Auto Warranty Tips
Choosing The Extended Warranty
That's Right For Your RV
By Neil G. Chirico
You're on vacation, having a great time exploring sights and sounds far away from the office, when the vehicle you're driving makes an awful grinding clatter and sputters to a stop. You have a cellular phone, so you call for a tow to the nearest car repair facility. Once you arrive you find out that your gizmo (substitute any expensive, hard to obtain part you care to use) is broken and you are outside the time and/or mileage limit of the factory auto warranty. It's going to cost you a hefty sum (which was not part of your vacation budget) to get it repaired.
What can you do? Well, if you have an extended auto warranty it may not be as bad as all that. Sure, you still have the broken vehicle, and the headaches that go with that situation, but at least you have coverage. In many cases it is not the vehicle being broken that causes the most stress, but the cost to repair it. As the saying goes in the auto industry, "they all break," it doesn't matter what brand of vehicle you drive, so why not be prepared?
Extended warranties typically can and do save you money in the long run. If you're going to lease the vehicle and turn it in at the end of the lease period then this extra cost is probably not for you. If you purchased your RV, you may want to consider one based on your planned length of ownership. While any extended warranty may seem expensive at the time of purchase, they typically pay for themselves for long-term owners, and some even have a buy-back clause that makes them a "can't lose" investment.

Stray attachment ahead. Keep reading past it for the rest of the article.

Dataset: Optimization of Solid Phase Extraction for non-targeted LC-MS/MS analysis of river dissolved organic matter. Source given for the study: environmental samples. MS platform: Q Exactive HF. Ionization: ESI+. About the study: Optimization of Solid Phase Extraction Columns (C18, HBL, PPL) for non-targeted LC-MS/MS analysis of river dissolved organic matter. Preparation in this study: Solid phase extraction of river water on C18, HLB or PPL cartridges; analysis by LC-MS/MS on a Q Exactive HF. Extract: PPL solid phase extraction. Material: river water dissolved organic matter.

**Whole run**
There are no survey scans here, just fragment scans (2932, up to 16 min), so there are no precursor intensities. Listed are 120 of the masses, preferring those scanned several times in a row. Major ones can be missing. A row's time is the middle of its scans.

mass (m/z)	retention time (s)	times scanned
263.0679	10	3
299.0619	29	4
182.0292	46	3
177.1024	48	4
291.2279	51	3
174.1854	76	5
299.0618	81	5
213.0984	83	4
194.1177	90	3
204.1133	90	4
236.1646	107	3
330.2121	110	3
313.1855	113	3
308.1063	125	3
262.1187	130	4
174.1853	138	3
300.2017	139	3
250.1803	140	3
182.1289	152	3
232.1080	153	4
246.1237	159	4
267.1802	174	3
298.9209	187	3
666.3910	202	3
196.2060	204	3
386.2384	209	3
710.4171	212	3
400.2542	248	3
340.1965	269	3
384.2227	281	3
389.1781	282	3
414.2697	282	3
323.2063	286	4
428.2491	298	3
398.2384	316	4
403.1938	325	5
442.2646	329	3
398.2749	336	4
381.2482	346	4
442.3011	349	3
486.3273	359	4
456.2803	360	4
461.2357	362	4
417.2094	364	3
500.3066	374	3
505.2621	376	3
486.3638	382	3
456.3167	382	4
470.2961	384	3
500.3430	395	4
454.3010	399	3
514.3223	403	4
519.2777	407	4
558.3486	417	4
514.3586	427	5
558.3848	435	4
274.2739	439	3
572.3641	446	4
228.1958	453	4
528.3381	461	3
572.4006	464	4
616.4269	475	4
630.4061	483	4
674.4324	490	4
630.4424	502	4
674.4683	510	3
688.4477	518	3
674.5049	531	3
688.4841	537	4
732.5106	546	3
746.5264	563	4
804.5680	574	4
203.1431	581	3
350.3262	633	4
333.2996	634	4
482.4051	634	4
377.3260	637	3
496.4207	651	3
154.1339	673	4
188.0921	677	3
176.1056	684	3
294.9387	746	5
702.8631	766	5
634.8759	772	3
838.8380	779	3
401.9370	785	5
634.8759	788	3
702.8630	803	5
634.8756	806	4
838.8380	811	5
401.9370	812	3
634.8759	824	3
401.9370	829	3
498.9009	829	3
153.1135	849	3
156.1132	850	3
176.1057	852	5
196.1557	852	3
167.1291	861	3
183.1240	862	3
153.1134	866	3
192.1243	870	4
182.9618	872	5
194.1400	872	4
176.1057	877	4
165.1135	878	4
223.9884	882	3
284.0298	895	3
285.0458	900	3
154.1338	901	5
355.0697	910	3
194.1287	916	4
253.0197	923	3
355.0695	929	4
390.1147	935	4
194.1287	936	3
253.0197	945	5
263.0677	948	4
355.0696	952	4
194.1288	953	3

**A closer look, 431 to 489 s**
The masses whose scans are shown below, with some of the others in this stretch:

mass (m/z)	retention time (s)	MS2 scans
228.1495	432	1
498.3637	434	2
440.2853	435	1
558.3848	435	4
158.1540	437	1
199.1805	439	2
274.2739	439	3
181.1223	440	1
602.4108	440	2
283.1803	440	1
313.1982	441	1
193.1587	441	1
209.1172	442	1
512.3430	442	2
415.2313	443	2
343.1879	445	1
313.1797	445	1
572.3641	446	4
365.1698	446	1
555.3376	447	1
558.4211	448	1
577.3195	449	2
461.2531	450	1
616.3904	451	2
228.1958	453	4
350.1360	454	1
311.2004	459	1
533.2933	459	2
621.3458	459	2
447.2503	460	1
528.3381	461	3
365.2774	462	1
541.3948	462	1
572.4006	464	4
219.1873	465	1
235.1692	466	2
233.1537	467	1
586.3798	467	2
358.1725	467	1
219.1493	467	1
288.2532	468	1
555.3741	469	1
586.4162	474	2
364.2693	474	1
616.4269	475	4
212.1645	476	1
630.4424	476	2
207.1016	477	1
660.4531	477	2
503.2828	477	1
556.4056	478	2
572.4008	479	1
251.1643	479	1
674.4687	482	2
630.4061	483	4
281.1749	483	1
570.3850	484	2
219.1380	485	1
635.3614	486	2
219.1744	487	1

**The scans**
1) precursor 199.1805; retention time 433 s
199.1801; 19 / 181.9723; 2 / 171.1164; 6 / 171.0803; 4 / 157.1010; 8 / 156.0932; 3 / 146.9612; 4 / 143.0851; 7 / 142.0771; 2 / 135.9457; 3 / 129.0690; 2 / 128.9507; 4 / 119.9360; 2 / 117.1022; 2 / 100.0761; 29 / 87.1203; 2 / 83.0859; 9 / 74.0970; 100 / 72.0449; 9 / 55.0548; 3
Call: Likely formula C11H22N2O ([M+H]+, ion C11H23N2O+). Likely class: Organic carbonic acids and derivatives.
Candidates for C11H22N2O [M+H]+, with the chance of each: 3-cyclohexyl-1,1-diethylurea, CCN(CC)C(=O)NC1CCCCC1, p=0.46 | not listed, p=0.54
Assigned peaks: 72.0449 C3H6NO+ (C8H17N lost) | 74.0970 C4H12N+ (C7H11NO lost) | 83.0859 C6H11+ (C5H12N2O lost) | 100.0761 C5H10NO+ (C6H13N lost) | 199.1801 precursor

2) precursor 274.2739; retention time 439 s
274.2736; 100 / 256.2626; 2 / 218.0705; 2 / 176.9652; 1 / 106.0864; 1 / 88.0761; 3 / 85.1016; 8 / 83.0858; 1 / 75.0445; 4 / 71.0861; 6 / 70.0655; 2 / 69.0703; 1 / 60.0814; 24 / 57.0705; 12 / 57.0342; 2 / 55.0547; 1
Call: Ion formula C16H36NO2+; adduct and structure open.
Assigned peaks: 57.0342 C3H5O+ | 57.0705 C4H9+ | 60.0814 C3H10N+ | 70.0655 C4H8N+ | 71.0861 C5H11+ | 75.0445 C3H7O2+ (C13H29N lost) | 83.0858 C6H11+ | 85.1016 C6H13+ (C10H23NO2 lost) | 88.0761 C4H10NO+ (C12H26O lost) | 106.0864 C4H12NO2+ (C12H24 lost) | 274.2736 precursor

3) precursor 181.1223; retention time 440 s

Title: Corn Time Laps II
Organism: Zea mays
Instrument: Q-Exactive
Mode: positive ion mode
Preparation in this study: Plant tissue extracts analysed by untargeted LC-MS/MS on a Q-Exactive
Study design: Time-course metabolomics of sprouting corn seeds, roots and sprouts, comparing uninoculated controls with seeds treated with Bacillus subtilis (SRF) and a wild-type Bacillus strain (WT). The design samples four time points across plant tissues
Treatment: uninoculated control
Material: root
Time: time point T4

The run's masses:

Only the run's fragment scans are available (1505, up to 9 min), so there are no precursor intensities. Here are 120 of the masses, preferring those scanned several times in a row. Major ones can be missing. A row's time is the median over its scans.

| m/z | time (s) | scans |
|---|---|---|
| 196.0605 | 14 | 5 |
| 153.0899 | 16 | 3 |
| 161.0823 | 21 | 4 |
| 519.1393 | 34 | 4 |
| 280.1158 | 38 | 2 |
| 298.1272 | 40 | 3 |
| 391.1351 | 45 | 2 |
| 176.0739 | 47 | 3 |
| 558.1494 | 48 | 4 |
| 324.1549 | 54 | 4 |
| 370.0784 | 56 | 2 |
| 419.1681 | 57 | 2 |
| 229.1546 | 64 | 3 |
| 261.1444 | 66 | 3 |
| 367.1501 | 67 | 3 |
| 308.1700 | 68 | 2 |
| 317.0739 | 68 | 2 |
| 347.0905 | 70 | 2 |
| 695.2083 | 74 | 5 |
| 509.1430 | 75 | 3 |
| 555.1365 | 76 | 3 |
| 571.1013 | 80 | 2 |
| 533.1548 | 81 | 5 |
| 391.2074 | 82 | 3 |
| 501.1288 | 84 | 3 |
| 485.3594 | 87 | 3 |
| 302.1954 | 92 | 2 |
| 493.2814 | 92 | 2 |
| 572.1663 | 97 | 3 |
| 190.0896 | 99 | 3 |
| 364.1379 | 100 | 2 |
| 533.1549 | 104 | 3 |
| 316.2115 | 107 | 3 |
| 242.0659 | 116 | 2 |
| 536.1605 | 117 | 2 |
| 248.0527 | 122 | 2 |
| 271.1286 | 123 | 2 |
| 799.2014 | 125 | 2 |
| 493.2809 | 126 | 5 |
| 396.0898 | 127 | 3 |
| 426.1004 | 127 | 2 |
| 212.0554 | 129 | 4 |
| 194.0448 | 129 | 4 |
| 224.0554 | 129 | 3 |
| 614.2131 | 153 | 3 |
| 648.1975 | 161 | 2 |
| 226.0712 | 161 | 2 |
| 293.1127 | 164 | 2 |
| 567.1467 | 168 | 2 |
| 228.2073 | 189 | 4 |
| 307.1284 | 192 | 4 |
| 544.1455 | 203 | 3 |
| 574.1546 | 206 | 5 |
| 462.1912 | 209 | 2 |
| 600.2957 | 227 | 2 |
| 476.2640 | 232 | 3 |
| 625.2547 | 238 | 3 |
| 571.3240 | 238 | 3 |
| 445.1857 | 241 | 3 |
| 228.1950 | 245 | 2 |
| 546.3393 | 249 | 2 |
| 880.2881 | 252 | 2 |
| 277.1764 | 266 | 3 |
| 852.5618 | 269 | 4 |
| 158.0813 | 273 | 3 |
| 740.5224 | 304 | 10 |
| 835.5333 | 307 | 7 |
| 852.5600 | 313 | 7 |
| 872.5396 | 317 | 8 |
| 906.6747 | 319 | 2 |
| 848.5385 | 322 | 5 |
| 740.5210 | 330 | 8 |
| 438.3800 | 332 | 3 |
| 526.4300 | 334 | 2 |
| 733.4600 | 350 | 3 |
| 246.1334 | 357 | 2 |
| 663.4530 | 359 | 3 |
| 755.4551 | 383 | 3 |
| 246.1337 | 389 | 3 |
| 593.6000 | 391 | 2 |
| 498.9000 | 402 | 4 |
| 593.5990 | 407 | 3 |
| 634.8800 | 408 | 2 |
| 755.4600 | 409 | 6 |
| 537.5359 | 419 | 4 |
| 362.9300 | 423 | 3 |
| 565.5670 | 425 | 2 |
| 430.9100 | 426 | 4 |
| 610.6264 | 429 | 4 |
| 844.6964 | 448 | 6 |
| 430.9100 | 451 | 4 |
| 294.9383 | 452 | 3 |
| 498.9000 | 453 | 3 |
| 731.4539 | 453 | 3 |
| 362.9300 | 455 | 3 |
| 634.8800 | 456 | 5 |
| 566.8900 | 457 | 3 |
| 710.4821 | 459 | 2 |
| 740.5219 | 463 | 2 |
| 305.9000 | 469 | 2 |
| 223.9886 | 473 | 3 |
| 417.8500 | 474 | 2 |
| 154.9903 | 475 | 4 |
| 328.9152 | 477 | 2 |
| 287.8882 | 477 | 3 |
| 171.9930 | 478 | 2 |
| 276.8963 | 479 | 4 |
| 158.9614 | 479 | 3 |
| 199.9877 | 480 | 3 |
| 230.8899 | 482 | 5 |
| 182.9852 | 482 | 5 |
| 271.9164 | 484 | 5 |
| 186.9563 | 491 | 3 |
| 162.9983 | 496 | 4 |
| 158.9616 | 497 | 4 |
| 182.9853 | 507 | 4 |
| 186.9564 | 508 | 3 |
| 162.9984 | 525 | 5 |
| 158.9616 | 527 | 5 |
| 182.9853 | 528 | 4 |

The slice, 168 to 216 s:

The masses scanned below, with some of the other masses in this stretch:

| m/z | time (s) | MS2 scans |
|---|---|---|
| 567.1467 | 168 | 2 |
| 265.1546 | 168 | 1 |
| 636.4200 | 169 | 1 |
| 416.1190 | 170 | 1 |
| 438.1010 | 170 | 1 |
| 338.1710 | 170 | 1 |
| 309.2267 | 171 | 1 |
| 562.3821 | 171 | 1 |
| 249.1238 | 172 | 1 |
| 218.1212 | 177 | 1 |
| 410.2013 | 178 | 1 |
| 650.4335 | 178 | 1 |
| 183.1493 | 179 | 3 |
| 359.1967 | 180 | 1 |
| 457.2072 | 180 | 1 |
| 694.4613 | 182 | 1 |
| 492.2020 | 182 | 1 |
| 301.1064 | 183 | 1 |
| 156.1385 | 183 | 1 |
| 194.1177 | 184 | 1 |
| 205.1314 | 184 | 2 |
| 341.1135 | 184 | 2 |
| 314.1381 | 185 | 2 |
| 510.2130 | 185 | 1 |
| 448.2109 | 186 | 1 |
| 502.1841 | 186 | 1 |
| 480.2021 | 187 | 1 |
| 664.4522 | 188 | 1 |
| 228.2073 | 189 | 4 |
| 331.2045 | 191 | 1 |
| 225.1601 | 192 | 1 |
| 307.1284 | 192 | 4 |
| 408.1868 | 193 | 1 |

Maintenance may be pricey these days, but car repairs can be even more expensive. If you have only one big repair bill that is covered by your extended warranty, an automatic transmission failure for example, then your policy just paid for itself. Repairs to transmissions are frequently close to the cost of a remanufactured unit, which can easily be $2000 or more to replace. How about an air-conditioning failure? Based on typical repair costs, figure on spending $700 or more to keep your cool. Even if you have a $100 deductible you're still way ahead of the game compared to footing the entire bill yourself.
You typically purchase an extended warranty contract at the time you purchase the vehicle, although some contracts can be purchased at a later date with no penalty charges. When you're in the F&I (Finance & Insurance) department signing your DMV and/or finance paperwork you will probably be asked about purchasing an extended auto warranty for the vehicle. If interested, you're usually given the choice of either the manufacturer's brand or an aftermarket brand of contract.
Some dealers may offer only one brand of contract, and this may be either the manufacturer's brand or an aftermarket brand, depending on the dealer. If they do not initially offer the manufacturer's brand you should specifically ask about it to see if they have one. I remember going to one dealer with a friend who was purchasing a new Ford SVT Contour. My friend was offered an extended warranty for the vehicle, but it was an aftermarket brand of contract. He asked about the Ford Extended Service Plan (ESP) brand of contract but the finance person told us that they sold only the aftermarket brand and did not have any information on a manufacturer-backed warranty.